Mindful of theoretical questions about what hastens technological change and how society and technology mutually influence one another, the author supplies a thoughtful and instructive study. Archeological, historical, and literary evidence vividly depicts those who designed, constructed, and used medieval water systems and demonstrates a shift from a public-administrative to a private-innovative framework—one that argues for the importance of local initiatives.
"The following chapters attempt to chart a course between the Scylla and Charybdis of technological and social determinism. While writing them, I have tried to strike a balance between the technical and human aspects of medieval hydraulic systems, and to remember that beneath the welter of documents and diffusion patterns, configurations and components, ordinances and expenditures, lie the perceptions, the choices, and often the plain hard work of individual men and women." —from the Preface
Focusing on the development of the champagne industry between 1820 and 1920, Guy explores the role of private interests in the creation of national culture and in the nation-building process. Drawing on concepts from social and cultural history, she shows how champagne helped fuel the revolution in consumption as social groups searched for new ways to develop cohesion and to establish status. By the end of the nineteenth century, Guy concludes, the champagne-producing provinces in the department of Marne had developed a rhetoric of French identity that promoted its own marketing success as national. This ability to mask local interests as national concerns convinced government officials of the need, at both national and international levels, to protect champagne as a French patrimony.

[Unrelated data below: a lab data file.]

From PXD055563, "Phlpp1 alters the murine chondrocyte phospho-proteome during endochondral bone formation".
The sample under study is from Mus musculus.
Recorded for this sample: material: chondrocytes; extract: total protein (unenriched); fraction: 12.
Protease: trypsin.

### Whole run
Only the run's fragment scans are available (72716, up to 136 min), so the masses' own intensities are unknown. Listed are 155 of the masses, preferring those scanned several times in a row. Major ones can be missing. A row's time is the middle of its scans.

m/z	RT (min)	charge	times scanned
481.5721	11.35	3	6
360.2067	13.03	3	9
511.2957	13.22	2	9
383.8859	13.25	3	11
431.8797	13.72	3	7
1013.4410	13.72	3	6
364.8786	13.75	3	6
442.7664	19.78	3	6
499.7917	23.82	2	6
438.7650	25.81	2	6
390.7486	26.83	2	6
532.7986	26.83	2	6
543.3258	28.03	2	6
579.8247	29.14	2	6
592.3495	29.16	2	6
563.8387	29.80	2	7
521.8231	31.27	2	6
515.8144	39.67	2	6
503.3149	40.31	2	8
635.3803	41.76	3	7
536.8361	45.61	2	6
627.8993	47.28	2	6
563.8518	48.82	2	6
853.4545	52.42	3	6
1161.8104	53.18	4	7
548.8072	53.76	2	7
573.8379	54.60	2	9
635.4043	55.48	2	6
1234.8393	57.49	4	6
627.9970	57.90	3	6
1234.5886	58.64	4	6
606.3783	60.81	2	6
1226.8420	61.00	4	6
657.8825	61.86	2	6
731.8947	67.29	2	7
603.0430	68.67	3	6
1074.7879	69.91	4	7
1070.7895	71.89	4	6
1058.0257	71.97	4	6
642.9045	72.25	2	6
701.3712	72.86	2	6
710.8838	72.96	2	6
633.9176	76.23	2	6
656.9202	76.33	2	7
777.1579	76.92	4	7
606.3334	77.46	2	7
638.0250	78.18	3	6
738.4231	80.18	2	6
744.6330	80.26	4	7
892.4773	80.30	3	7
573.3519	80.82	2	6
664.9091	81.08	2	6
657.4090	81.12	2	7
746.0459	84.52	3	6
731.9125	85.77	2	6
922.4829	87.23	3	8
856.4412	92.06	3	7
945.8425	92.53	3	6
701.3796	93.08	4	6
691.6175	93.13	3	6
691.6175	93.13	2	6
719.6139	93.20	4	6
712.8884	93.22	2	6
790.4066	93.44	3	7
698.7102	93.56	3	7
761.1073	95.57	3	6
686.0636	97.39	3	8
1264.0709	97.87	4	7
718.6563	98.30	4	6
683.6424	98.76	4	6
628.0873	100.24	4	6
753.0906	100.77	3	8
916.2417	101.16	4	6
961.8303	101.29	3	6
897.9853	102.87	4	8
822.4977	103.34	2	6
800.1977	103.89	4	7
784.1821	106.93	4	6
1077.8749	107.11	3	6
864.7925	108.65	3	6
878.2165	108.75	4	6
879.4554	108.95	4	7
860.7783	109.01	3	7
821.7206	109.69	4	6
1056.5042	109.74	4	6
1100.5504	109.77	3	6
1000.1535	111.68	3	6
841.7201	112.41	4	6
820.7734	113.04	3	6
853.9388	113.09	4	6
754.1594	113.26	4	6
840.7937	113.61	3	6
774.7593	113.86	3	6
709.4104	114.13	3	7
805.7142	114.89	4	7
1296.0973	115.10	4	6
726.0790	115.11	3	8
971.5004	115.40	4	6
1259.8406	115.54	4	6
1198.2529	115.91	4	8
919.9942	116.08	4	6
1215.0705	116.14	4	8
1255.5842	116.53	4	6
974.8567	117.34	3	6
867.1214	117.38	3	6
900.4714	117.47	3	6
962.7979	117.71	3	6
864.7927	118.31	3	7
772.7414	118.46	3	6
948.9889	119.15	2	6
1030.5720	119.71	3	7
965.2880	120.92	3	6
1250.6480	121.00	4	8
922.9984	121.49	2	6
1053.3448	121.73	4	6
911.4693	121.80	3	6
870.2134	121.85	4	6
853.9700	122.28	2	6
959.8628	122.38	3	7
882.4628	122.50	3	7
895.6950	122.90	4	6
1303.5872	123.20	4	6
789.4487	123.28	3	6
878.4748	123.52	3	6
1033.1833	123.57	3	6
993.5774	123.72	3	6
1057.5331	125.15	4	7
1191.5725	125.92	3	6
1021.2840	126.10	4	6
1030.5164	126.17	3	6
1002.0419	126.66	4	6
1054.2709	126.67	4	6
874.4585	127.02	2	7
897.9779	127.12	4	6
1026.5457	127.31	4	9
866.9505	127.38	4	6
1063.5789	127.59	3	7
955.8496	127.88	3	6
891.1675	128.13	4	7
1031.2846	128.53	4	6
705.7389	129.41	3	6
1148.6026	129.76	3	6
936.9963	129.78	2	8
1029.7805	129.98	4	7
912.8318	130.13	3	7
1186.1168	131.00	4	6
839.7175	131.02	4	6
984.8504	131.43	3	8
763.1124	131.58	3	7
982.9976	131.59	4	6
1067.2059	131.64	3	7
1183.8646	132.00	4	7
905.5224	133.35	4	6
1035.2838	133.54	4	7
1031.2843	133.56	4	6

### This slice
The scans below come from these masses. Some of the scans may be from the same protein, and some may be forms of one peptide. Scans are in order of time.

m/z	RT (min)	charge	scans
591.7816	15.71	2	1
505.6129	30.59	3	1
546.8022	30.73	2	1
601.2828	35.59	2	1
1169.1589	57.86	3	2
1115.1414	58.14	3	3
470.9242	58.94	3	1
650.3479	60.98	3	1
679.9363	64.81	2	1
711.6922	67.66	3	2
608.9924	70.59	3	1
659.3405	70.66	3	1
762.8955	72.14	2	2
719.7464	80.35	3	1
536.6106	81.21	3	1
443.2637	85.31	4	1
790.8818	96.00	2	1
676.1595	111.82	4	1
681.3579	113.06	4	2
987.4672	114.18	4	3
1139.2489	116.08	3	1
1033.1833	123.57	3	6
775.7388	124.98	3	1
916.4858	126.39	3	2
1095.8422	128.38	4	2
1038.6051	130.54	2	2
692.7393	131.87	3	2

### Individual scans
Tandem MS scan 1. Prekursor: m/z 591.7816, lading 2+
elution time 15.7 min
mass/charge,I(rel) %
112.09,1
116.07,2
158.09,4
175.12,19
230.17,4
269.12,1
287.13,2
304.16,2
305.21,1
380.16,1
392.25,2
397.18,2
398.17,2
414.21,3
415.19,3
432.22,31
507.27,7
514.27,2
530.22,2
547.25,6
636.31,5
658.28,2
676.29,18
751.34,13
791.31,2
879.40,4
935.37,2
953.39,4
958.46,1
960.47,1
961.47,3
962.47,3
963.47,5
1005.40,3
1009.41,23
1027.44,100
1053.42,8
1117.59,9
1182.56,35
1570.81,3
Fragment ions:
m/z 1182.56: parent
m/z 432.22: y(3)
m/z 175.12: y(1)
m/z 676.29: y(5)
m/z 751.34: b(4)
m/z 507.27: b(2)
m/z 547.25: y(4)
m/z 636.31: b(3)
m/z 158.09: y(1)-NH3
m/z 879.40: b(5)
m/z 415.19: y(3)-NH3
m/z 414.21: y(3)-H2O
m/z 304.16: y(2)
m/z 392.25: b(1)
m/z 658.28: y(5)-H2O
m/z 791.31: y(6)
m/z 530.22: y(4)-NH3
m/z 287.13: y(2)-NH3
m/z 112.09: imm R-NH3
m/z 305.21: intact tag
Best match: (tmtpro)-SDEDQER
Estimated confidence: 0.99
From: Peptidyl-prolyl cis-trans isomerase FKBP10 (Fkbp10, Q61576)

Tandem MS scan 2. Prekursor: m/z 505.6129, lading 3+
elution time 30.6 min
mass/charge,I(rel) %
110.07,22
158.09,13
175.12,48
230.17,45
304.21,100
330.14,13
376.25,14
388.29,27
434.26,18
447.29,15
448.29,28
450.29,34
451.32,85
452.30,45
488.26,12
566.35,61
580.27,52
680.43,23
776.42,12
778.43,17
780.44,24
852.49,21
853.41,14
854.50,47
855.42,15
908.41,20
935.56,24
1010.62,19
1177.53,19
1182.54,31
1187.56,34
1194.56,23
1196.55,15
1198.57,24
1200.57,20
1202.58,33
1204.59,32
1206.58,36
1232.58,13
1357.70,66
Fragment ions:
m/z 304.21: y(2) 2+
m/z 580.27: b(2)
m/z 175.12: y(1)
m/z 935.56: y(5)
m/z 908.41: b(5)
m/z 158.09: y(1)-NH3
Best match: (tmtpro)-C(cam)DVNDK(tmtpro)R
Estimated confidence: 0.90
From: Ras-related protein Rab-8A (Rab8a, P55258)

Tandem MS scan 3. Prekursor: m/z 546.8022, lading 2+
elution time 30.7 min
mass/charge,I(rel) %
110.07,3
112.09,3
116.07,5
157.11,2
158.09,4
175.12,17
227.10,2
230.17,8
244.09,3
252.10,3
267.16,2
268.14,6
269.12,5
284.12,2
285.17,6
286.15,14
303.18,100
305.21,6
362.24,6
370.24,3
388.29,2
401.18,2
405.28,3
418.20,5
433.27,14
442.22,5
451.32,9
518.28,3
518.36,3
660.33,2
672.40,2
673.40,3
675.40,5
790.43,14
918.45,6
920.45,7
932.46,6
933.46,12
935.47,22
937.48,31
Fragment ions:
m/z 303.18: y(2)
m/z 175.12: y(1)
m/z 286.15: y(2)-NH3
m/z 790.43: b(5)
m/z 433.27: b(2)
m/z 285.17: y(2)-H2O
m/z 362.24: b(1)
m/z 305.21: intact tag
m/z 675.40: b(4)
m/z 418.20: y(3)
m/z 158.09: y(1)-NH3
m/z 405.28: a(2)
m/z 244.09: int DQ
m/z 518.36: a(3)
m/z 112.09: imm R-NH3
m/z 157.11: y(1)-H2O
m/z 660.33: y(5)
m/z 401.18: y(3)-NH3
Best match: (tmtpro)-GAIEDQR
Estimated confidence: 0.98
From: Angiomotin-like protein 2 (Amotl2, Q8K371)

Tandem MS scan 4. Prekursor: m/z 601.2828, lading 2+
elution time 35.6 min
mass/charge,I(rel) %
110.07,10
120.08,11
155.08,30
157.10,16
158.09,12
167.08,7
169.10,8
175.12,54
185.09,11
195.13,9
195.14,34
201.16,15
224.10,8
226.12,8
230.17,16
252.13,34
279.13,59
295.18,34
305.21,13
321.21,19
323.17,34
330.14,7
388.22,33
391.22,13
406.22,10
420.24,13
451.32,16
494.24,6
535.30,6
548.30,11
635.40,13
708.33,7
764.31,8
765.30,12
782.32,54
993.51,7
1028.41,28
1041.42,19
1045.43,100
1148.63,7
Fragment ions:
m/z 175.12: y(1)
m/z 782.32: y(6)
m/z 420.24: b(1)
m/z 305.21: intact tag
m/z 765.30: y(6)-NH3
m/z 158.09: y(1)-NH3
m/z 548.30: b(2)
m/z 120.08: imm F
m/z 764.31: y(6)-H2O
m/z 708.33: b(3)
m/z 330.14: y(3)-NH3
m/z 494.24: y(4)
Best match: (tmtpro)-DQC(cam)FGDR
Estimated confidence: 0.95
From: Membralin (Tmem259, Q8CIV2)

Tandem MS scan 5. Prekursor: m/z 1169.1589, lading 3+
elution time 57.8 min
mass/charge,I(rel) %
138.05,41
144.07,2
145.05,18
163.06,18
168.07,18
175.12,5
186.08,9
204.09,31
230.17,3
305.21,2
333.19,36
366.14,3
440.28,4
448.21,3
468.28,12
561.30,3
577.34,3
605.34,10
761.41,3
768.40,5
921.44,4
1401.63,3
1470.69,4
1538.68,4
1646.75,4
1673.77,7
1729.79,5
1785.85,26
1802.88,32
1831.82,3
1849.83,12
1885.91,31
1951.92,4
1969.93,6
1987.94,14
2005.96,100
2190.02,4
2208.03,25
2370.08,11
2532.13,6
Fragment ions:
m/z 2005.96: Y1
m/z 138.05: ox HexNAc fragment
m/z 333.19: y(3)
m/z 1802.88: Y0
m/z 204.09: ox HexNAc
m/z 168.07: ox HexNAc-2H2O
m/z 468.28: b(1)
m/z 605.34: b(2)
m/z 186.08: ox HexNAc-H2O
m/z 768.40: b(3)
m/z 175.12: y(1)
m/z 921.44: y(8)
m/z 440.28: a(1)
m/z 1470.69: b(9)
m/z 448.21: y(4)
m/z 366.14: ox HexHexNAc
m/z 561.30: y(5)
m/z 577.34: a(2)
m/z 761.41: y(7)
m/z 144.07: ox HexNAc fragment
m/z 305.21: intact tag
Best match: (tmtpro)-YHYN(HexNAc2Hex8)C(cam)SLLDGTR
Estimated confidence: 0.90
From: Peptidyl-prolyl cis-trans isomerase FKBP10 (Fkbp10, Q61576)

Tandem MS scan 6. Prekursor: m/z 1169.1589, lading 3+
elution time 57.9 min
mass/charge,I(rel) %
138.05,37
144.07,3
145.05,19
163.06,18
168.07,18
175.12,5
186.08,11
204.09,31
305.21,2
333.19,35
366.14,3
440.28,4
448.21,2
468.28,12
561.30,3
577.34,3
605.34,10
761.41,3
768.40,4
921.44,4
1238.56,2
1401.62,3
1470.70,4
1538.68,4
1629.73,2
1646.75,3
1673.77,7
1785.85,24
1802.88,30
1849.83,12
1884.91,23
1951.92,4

McClellan and Dorn identify two great scientific traditions: the useful sciences, patronized by the state from the dawn of civilization, and scientific theorizing, initiated by the ancient Greeks. They find that scientific traditions took root in China, India, and Central and South America, as well as in a series of Near Eastern empires, during late antiquity and the Middle Ages. From this comparative perspective, the authors explore the emergence of Europe and the United States as a scientific and technological power.
The new edition reorganizes its treatment of Greek science and significantly expands its coverage of industrial civilization and contemporary science and technology with new and revised chapters devoted to applied science, the sociology and economics of science, globalization, and the technological systems that underpin everyday life.